These three historical figures are very strong proof Jesus existed and a strong reason the majority of scholars accept this (there’s always a few who want to be different like how there are Holocaust deniers). The next question we need to ask is why do Christians believe Jesus is the Son of God? The best answer to this is in the four Gospels of the New Testament that share the story of Jesus’ life, which likely ended in 30-36 C.E. The Gospel of Mark is believed to be the first to be written thirtyish years later (65-75 C.E.) and focused on a non-Jewish audience. The Gospel of Matthew, on the other hand, is believed to be written fiftyish years after (80-90 C.E.) for a Jewish audience while Luke was written for a non-Jewish audience and also believed to be written fiftyish years later (85ish C.E.) These three Gospels, the Synoptic Gospels, have such strong similarities that they are believed to be have been used to help each subsequent Gospel’s writing and push Jesus’ humanity. Meanwhile, the Gospel of John, written sixty-ish years later (90-100 C.E.), is quite a different read and likely written without help from the other books as the author pushes the divinity of Jesus. What’s important to note is early believers assumed Jesus was going to return at any time, so they weren’t as worried about officially recording stories, especially when the Jewish culture was so used to the Oral traditions (and they were incredible at it). That being said, any Gospel being written had to be directly connected to an Apostle (one of the twelve) and it had to be written without any filler or waste of paper because they didn’t have printing presses and rewriting Scripture was tedious and sacred work, especially with writing materials being so limited. This meant each story and each word used would’ve been carefully chosen unlike a grade ten essay trying to fill in space. It should also be noted that these Books were being written at a time when people who heard Jesus speak and/or were healed by him were still alive, so they had to be accurate or the writers would be attacked for writing lies. This was particularly important because Christianity exploded despite the fact Emperor Nero was torturing and killing Christians – mostly for fun – because he blamed them for burning half the city (64 C.E.), which is widely believed to be his doing since it was very convenient for his building plans. This is very important to note because if you have family being murdered for their beliefs, you’re not carefree about what is written about the founder, Jesus. This is life and death, which means these stories were incredibly sacred to these people unlike to us who can pick up a free Bible in a hotel.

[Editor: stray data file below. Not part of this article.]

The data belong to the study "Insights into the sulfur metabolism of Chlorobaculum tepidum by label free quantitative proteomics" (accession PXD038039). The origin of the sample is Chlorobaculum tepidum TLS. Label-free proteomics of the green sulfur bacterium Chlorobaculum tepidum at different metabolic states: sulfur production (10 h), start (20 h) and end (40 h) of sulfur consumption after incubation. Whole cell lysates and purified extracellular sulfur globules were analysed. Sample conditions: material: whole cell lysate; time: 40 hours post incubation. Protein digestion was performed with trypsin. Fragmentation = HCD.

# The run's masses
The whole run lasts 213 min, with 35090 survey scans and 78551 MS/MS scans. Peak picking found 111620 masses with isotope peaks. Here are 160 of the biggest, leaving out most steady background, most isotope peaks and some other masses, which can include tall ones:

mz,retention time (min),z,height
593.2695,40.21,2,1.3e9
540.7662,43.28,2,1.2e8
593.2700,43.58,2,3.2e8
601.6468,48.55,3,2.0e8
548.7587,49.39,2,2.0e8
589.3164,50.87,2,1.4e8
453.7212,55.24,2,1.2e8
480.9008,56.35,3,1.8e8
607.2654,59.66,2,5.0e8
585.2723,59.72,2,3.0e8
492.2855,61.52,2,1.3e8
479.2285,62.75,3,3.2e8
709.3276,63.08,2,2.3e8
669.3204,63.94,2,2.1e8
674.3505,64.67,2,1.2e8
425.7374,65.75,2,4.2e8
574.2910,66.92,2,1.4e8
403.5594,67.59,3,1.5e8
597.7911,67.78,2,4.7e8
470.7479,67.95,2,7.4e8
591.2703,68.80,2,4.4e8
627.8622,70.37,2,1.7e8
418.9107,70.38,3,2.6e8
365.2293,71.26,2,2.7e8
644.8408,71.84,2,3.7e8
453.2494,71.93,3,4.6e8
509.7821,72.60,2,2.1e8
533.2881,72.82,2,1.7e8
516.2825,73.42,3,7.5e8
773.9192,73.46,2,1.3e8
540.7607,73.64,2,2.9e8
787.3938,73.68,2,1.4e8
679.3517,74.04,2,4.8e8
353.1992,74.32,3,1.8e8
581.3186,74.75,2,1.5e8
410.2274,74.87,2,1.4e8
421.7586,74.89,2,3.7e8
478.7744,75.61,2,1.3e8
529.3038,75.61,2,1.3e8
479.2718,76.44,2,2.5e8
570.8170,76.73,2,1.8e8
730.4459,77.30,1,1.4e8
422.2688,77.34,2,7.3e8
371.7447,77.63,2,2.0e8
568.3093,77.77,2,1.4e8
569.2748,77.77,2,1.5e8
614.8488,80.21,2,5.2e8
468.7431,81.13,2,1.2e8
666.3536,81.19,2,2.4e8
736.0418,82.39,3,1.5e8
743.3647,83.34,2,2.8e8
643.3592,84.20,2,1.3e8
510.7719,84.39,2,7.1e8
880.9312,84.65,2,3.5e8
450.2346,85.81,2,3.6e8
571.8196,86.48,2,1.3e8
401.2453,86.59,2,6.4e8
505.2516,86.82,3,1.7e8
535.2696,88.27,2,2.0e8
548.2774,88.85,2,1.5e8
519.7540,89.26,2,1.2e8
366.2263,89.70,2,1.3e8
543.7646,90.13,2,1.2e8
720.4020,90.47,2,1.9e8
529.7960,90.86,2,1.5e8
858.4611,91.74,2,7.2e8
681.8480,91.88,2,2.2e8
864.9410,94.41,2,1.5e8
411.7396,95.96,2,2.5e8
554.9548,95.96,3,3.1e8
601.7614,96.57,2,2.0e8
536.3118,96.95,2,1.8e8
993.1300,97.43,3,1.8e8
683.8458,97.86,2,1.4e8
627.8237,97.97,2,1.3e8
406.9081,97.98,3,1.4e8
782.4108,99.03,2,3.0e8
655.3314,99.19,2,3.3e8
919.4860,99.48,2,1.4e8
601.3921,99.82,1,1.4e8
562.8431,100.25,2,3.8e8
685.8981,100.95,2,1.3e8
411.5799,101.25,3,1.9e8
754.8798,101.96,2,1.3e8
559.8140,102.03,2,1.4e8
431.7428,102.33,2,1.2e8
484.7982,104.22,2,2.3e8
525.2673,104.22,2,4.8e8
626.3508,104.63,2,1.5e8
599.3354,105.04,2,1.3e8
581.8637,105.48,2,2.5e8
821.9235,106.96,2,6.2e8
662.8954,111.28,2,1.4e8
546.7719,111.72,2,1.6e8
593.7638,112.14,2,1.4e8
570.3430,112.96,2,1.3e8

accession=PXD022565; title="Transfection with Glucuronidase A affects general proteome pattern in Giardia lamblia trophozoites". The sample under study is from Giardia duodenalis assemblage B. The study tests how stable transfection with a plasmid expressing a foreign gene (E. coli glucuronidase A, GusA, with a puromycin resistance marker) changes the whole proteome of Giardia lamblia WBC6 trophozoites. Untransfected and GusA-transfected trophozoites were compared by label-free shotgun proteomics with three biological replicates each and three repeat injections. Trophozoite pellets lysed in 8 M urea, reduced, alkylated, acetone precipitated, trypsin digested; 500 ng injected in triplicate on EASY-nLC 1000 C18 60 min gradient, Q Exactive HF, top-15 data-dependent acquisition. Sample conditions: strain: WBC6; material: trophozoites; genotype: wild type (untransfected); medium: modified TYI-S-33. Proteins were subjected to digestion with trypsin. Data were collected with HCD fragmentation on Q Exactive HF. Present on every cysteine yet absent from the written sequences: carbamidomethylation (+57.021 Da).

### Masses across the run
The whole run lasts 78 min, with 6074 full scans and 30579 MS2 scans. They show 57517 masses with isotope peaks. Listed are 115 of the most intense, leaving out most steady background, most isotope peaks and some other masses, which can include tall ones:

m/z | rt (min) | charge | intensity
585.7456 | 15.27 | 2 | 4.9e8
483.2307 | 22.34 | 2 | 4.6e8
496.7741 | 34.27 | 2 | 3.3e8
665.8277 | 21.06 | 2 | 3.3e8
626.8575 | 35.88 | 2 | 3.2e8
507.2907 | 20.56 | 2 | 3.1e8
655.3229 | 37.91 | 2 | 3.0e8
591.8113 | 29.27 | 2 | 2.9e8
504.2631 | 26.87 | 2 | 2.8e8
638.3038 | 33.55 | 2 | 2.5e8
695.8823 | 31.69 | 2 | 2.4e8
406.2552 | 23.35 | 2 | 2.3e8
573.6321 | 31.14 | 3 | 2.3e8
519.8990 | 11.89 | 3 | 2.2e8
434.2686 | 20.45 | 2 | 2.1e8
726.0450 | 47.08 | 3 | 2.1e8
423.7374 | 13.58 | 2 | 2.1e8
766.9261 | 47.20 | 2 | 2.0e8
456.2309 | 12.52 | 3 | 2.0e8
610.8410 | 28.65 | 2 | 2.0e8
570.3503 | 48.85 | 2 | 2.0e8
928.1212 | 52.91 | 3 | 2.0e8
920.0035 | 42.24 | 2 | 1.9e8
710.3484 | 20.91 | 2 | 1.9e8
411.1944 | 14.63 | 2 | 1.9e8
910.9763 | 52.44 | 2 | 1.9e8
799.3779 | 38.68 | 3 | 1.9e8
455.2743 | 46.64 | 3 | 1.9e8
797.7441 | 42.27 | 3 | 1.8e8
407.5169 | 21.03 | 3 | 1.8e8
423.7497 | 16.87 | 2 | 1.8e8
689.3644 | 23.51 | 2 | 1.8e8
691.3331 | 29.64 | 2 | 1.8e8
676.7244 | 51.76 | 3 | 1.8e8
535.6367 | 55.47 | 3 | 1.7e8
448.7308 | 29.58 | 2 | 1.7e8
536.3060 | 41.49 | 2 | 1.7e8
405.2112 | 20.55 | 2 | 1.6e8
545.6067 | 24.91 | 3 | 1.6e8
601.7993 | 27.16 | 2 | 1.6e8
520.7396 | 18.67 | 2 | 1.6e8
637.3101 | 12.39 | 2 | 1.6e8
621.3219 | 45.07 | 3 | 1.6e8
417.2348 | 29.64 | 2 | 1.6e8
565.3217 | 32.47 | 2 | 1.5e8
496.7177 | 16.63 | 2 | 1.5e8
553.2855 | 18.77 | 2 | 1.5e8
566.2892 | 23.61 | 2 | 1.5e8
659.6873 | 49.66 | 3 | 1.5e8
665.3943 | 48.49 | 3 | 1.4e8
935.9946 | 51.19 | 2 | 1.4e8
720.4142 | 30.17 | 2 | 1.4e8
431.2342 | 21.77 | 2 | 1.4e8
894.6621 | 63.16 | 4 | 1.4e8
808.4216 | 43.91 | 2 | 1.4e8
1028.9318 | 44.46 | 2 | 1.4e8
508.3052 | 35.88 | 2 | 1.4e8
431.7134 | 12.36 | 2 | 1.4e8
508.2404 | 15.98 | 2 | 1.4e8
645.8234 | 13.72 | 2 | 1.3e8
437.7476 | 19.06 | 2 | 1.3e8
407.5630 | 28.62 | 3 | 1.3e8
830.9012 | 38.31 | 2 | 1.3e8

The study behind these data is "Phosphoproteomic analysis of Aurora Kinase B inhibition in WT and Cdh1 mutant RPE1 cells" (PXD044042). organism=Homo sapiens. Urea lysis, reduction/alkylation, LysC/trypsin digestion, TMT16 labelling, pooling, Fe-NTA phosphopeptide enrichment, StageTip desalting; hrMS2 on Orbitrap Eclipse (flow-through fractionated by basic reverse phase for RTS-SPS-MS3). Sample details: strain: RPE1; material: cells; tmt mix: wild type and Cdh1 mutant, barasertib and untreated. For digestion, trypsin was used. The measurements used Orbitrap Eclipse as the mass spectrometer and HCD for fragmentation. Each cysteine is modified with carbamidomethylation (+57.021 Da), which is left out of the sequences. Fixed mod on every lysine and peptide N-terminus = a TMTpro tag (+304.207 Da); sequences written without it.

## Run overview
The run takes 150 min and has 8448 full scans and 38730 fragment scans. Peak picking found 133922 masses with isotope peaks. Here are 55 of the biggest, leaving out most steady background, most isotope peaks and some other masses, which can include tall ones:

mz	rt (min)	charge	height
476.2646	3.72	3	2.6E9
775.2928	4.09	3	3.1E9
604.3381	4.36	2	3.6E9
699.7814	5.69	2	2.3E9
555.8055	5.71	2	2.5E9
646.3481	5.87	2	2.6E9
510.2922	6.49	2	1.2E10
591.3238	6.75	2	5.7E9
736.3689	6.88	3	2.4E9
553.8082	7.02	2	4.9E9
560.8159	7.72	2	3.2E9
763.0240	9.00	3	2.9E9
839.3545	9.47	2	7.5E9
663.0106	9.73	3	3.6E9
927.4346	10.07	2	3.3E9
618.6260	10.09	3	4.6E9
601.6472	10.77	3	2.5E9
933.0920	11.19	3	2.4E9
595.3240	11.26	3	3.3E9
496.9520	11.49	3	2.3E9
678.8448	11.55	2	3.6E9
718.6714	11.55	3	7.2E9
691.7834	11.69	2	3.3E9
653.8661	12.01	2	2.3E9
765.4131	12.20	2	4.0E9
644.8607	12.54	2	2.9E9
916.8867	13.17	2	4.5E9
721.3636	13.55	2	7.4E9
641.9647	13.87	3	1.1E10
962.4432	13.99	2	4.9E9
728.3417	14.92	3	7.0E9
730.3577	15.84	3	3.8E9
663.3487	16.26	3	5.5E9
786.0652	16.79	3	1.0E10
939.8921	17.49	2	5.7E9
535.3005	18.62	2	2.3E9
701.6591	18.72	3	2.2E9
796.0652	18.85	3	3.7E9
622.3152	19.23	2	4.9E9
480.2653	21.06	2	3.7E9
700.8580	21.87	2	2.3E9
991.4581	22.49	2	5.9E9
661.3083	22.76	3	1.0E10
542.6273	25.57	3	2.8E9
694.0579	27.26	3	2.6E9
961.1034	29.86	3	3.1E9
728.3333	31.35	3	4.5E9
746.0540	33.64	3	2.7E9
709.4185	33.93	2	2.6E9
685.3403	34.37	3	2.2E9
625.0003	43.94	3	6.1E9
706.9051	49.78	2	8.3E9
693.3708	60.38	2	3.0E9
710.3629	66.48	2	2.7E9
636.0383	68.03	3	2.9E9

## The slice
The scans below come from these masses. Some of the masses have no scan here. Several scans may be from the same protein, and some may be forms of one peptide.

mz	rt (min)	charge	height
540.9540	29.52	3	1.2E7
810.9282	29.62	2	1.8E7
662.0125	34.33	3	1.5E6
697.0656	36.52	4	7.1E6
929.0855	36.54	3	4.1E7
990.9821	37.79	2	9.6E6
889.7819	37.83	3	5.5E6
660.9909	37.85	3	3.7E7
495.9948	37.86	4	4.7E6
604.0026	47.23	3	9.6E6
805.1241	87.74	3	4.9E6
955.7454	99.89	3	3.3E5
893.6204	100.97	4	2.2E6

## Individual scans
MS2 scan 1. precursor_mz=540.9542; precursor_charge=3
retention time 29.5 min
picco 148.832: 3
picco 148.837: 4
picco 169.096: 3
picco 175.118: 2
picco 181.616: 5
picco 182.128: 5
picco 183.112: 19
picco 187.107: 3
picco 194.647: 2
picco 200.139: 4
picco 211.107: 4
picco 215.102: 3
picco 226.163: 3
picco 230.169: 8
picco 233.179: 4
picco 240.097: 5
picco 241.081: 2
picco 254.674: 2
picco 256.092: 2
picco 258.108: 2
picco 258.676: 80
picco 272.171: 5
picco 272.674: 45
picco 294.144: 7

Here’s the most important fact about the four Gospels: The resurrection story of Jesus is by far the most important in the entire Bible and unlike other stories that are shared and similar, this one is surprisingly different in each book, and I don’t mean a little detail here and there. In Matthew, the stone that had been blocking the tomb was moved by an earthquake and had an angel sitting on it when the women arrived at the tomb, and after they leave to tell the apostles, the women were greeted by Jesus. In Mark, the women enter the tomb and meet one angel sitting inside like he was waiting for them. In Luke, the women went into an empty tomb and were puzzled until two angels suddenly appeared. When they later tell the apostles about the empty tomb, the apostles thought it was nonsense, but Peter ran to the tomb, saw it was empty, and then went home confused. In John, Mary Magdalene saw the empty tomb and then rushed to tell Peter and “the other disciple.” The two apostles ran to the tomb, believed, and then went home. Meanwhile, Mary Magdalene, by herself, was crying outside the tomb until she was greeted by two angels, and then she saw Jesus whom she didn’t recognize right away. What?